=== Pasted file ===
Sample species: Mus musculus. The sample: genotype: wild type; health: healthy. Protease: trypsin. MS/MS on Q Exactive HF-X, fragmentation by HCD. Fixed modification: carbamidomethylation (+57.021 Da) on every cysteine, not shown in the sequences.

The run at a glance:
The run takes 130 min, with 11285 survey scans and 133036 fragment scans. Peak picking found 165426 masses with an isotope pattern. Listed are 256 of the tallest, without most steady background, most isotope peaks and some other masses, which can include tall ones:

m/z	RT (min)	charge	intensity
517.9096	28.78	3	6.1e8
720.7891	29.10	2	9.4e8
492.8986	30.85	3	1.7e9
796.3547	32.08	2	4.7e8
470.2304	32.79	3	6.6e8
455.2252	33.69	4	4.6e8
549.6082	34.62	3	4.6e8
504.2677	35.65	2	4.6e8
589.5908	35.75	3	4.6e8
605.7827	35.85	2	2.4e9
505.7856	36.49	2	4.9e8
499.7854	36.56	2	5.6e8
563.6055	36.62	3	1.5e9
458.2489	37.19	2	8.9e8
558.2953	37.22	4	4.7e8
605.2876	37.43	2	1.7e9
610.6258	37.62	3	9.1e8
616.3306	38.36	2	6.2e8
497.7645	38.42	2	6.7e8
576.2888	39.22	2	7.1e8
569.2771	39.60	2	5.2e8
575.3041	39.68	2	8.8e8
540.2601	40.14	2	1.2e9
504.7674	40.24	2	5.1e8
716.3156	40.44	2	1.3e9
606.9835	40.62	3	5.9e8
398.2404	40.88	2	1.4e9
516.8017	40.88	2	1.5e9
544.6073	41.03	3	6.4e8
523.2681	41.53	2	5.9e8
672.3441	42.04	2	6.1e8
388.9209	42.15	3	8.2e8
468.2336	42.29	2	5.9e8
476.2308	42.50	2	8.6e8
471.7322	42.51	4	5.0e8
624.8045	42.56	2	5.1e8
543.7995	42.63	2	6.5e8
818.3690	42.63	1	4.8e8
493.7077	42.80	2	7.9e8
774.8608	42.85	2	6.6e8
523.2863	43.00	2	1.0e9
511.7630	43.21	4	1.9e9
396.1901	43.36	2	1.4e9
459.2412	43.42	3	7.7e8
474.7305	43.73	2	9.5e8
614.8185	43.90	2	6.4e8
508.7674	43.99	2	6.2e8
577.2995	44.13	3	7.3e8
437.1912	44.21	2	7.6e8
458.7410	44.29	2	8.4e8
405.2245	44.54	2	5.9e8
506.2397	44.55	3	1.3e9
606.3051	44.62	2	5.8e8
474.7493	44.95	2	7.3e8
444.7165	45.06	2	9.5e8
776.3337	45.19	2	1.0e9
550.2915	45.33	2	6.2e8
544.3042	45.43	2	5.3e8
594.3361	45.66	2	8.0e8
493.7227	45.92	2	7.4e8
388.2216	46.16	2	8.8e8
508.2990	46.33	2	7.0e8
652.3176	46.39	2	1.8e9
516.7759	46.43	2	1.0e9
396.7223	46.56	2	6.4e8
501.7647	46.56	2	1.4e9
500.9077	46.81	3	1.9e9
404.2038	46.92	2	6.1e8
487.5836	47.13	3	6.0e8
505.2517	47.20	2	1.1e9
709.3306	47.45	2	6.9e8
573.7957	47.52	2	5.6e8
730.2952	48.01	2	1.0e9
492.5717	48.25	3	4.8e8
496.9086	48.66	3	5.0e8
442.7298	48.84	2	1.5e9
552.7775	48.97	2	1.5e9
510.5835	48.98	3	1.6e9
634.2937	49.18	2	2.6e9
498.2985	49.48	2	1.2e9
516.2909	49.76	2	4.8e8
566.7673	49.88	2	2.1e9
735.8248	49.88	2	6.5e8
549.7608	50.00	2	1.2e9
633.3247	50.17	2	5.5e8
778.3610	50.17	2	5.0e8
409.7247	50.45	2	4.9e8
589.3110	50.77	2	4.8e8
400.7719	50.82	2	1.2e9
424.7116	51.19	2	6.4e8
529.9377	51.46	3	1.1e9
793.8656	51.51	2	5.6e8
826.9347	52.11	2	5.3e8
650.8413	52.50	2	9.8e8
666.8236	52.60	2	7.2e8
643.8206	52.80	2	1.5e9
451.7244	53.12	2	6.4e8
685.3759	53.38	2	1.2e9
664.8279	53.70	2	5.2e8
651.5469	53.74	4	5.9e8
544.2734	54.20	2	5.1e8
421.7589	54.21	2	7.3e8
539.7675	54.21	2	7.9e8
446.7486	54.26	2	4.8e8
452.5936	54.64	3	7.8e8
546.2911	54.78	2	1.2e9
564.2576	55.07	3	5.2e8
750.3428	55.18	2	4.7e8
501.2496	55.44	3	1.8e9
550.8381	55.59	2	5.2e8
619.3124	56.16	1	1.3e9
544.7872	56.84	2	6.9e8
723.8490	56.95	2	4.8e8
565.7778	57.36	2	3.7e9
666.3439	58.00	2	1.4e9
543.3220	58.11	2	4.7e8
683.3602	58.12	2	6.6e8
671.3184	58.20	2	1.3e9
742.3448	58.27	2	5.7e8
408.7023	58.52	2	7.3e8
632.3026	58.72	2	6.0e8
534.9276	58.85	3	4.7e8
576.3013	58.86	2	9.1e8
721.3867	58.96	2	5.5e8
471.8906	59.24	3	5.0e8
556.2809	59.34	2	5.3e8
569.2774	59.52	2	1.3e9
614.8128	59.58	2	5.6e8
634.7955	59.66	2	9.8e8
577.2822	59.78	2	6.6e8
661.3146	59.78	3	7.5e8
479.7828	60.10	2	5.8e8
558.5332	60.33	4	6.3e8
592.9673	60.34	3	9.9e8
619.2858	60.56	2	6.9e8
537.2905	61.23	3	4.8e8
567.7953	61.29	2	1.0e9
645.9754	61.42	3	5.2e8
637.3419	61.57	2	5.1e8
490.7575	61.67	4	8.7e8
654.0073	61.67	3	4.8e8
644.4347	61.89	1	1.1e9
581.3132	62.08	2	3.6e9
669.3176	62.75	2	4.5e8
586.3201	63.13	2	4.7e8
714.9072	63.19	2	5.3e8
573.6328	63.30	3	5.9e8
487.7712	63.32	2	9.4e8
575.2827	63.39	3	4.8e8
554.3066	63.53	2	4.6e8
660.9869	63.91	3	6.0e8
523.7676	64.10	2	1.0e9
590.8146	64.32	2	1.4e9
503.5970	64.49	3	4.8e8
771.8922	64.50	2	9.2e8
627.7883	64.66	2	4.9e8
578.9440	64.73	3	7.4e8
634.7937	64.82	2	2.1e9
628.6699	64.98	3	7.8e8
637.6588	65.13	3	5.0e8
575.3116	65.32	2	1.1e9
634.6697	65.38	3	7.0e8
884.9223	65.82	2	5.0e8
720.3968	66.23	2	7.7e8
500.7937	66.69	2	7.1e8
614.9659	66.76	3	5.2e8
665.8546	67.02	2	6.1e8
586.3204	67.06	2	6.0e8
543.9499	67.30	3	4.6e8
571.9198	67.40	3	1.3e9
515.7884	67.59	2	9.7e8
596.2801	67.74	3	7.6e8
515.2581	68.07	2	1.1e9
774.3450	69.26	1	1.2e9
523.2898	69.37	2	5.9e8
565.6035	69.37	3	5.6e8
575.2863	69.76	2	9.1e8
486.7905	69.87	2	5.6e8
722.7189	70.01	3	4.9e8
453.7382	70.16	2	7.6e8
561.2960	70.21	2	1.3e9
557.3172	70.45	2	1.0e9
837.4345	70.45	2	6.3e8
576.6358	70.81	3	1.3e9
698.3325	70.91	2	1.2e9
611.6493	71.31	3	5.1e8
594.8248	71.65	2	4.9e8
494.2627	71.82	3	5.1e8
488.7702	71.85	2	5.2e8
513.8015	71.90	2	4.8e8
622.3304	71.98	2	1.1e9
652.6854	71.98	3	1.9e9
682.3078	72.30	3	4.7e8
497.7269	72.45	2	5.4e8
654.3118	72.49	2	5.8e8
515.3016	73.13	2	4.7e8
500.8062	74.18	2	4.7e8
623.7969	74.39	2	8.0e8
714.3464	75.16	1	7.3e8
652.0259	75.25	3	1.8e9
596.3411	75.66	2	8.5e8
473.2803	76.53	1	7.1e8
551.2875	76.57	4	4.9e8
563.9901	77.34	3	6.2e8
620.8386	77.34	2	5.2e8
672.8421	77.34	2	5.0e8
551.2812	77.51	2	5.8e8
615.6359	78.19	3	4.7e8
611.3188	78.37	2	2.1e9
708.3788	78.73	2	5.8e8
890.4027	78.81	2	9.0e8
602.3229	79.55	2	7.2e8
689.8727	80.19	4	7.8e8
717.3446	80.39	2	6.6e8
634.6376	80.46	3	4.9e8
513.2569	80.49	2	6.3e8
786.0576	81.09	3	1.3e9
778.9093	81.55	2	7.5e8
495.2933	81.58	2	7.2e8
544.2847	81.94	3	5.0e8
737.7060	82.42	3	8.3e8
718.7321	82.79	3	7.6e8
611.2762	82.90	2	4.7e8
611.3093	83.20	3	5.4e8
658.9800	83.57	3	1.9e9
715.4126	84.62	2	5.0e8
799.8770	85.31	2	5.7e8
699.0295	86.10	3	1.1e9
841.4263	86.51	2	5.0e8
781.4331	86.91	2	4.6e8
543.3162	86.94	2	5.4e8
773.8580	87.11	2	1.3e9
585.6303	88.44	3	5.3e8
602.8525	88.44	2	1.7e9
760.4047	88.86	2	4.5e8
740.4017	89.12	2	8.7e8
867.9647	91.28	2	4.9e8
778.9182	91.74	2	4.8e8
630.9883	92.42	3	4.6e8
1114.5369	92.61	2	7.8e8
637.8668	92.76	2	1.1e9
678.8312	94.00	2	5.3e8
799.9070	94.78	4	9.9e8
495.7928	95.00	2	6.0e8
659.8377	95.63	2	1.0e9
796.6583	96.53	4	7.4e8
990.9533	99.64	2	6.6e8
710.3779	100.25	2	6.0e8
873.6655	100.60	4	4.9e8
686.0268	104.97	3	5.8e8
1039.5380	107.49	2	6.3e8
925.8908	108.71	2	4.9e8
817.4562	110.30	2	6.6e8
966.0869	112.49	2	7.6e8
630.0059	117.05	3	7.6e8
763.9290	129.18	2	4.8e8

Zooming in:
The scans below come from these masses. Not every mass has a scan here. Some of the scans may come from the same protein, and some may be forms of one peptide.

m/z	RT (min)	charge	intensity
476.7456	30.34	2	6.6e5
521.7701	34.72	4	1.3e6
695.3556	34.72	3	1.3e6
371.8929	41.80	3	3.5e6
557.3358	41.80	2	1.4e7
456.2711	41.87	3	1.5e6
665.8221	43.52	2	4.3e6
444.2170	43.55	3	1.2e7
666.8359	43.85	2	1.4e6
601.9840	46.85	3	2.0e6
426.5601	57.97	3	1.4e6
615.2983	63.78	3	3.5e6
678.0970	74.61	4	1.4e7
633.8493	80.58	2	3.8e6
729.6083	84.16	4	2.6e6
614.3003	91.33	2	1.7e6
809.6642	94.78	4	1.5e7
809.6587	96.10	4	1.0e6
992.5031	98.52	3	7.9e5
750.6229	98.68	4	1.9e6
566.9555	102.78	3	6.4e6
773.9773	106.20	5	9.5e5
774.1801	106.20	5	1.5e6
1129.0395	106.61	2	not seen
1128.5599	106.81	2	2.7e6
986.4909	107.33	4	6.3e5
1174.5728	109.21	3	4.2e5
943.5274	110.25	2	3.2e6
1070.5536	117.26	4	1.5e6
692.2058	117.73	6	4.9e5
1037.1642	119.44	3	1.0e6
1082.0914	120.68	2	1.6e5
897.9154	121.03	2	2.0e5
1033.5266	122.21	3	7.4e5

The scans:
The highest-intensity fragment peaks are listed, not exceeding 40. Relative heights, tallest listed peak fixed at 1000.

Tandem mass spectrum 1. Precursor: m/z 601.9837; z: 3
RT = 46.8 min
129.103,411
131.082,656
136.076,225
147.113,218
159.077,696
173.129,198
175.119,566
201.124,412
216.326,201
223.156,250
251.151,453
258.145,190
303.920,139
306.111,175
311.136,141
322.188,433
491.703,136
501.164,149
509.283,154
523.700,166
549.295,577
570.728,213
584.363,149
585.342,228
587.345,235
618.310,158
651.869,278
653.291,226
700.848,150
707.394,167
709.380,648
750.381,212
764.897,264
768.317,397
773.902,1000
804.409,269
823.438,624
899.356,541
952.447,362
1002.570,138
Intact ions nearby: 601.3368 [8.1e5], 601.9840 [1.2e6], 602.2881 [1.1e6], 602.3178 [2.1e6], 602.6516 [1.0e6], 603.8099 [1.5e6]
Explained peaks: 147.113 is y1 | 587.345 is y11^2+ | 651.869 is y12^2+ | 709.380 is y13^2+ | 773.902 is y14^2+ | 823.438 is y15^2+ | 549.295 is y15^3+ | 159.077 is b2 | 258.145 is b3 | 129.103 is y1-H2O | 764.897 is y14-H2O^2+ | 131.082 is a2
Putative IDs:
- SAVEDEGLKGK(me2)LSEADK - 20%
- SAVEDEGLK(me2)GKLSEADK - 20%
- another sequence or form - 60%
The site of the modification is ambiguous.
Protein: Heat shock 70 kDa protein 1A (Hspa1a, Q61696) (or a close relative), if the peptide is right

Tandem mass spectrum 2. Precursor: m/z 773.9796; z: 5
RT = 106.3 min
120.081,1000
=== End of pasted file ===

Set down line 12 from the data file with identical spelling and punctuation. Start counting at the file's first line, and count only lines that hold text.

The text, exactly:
504.2677	35.65	2	4.6e8